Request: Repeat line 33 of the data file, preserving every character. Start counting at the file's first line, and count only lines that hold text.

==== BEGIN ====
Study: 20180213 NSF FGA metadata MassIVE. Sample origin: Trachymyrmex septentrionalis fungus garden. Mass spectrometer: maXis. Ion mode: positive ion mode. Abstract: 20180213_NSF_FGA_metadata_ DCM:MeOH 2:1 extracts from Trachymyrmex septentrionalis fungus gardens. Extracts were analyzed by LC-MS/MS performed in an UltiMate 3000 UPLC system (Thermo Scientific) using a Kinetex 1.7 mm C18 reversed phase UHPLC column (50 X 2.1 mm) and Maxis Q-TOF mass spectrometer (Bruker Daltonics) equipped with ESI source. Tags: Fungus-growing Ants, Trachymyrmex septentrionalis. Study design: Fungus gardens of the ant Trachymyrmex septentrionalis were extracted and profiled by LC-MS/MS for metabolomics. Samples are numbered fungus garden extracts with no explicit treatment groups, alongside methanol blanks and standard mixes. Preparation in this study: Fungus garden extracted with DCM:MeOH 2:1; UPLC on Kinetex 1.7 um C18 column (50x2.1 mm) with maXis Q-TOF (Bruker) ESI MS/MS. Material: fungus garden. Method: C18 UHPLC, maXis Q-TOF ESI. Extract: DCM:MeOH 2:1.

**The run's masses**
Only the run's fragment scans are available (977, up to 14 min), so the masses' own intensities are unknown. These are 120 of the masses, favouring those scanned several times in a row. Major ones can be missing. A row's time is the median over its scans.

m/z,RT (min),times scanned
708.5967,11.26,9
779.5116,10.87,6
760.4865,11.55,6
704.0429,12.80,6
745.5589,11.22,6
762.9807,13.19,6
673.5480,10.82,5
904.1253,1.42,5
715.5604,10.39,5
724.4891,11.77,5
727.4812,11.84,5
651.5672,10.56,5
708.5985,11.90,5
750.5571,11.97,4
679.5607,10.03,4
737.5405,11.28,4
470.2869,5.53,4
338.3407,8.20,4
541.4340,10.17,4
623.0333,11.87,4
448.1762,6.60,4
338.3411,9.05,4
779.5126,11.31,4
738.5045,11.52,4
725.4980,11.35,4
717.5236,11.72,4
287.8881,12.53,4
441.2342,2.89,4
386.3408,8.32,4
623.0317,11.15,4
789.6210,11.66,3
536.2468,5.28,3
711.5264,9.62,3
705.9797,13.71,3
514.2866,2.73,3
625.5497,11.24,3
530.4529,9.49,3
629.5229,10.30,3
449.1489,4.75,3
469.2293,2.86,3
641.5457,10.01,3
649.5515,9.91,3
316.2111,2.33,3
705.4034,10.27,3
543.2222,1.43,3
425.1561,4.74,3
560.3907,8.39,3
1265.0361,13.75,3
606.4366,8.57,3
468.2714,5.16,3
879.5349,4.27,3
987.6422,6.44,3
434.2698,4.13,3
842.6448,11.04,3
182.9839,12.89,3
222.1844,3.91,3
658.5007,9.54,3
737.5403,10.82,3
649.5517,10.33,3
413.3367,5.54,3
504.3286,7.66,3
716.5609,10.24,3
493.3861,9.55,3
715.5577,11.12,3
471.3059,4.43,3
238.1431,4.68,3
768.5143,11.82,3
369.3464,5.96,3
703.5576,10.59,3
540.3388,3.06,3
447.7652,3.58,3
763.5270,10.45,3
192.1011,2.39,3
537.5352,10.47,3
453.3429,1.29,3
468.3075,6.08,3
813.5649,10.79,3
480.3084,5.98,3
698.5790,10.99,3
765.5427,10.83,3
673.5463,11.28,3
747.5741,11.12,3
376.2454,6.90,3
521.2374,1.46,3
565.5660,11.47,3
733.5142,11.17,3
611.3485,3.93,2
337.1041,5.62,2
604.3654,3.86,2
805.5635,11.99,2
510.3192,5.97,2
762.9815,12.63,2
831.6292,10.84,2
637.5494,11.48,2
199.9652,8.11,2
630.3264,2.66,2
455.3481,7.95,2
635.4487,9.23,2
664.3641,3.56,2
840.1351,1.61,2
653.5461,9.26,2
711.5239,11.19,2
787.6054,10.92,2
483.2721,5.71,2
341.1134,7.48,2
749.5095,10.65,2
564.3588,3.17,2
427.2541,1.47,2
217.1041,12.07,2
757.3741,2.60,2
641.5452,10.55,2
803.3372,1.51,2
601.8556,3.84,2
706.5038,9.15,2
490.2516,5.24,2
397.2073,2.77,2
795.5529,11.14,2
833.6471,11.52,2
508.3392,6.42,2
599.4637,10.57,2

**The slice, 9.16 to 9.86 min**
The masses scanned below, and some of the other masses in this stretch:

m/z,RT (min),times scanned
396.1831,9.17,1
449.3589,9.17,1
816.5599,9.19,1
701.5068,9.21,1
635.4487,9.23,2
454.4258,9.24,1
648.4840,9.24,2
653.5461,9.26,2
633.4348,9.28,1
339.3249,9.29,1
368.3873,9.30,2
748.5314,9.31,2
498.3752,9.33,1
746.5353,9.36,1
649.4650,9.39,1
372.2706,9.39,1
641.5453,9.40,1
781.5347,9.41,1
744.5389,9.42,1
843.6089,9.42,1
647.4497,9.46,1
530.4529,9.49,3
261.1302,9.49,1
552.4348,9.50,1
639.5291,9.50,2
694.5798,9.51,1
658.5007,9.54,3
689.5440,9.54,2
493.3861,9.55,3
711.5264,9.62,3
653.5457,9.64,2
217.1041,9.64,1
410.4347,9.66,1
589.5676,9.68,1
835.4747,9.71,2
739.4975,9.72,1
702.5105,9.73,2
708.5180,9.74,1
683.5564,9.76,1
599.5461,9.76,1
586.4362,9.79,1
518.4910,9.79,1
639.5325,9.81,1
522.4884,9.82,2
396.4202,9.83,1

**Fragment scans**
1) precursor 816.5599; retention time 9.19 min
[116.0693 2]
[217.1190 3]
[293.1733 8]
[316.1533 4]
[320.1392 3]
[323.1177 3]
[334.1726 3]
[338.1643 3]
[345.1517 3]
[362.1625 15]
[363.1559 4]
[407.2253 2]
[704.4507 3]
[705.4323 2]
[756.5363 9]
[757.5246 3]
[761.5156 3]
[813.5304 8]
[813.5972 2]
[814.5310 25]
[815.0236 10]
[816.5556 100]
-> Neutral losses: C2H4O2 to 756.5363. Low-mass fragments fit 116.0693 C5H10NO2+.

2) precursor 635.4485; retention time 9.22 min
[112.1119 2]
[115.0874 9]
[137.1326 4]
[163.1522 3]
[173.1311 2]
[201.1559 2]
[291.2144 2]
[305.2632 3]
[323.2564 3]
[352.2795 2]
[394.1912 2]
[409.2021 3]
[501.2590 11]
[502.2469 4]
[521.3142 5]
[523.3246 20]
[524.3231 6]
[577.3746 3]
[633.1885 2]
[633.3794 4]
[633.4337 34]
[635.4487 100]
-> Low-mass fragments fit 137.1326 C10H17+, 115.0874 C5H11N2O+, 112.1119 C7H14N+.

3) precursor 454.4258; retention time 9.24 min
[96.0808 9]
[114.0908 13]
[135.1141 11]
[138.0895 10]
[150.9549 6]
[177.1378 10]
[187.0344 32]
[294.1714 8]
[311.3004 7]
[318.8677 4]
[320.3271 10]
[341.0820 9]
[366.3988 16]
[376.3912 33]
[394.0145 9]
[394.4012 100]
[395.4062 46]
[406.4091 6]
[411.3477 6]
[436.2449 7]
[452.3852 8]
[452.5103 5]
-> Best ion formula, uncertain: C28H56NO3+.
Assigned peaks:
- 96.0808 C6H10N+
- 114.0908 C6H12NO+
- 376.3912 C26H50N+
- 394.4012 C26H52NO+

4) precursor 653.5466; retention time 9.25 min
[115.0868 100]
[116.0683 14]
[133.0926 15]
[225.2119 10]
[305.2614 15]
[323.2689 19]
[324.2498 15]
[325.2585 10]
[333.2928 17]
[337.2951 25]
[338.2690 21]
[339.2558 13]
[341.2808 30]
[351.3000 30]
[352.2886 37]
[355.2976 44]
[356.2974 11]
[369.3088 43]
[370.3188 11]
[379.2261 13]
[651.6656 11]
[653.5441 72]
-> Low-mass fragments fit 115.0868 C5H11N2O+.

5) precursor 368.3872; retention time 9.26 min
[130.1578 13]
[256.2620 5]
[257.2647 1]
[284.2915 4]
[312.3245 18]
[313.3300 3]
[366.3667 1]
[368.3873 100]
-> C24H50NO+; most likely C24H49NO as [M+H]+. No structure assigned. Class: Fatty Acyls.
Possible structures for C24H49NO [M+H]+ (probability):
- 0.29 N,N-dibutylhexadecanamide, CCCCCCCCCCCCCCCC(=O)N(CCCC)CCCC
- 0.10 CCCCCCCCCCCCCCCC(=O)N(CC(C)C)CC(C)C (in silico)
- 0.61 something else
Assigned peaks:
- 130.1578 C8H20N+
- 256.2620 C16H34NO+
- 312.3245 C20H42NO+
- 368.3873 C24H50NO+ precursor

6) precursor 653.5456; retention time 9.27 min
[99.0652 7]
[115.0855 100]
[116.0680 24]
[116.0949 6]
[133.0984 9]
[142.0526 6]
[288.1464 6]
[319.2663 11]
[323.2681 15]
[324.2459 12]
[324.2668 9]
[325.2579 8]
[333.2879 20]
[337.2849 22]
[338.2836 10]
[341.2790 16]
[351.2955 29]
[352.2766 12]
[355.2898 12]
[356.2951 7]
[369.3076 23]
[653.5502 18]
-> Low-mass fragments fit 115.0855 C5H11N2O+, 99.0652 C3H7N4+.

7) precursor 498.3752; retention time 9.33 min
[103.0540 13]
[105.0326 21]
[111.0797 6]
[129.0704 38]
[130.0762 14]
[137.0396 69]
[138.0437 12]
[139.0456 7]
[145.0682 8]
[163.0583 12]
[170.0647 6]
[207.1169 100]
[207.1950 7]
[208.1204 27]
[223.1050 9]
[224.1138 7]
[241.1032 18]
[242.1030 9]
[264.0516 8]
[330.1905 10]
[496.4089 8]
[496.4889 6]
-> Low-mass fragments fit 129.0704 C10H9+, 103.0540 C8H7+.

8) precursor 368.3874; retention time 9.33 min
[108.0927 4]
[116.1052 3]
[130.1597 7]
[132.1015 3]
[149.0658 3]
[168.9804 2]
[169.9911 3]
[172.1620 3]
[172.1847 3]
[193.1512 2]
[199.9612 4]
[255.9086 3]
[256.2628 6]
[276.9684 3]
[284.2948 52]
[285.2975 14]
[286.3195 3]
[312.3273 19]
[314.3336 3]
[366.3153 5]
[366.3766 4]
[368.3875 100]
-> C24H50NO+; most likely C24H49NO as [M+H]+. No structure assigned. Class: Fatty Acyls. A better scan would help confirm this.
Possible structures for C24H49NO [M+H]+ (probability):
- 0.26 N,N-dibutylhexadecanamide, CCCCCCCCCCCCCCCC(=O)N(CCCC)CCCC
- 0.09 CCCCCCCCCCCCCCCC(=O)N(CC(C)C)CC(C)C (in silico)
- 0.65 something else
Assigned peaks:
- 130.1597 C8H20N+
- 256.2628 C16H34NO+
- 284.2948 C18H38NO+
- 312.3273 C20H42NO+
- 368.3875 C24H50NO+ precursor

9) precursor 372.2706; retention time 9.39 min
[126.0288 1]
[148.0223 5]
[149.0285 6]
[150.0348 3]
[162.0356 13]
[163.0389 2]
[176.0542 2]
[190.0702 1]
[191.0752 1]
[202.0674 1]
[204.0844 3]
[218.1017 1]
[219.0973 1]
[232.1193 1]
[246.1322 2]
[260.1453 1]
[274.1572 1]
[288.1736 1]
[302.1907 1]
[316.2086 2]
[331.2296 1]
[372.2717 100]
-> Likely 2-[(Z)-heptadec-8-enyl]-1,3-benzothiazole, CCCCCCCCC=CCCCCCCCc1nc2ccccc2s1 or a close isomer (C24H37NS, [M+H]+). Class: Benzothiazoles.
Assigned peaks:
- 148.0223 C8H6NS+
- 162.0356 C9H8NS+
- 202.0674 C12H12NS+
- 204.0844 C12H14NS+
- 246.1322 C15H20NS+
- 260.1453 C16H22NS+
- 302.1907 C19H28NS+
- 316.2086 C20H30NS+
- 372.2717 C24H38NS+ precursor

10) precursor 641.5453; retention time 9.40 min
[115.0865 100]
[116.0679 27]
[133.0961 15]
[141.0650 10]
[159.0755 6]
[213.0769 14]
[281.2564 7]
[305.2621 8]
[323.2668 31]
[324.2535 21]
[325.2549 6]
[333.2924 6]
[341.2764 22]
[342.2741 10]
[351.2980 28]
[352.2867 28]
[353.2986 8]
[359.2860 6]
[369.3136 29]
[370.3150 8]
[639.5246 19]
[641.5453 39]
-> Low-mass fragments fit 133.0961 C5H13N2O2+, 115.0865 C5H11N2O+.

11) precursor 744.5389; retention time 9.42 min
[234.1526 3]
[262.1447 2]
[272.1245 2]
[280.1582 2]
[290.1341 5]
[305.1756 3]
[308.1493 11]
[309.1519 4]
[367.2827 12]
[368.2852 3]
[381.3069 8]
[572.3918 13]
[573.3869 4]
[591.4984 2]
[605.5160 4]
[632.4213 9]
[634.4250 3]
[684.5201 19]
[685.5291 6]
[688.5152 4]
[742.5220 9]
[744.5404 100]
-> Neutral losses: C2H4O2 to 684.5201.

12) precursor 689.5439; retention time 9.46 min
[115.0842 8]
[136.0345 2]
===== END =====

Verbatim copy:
386.3408,8.32,4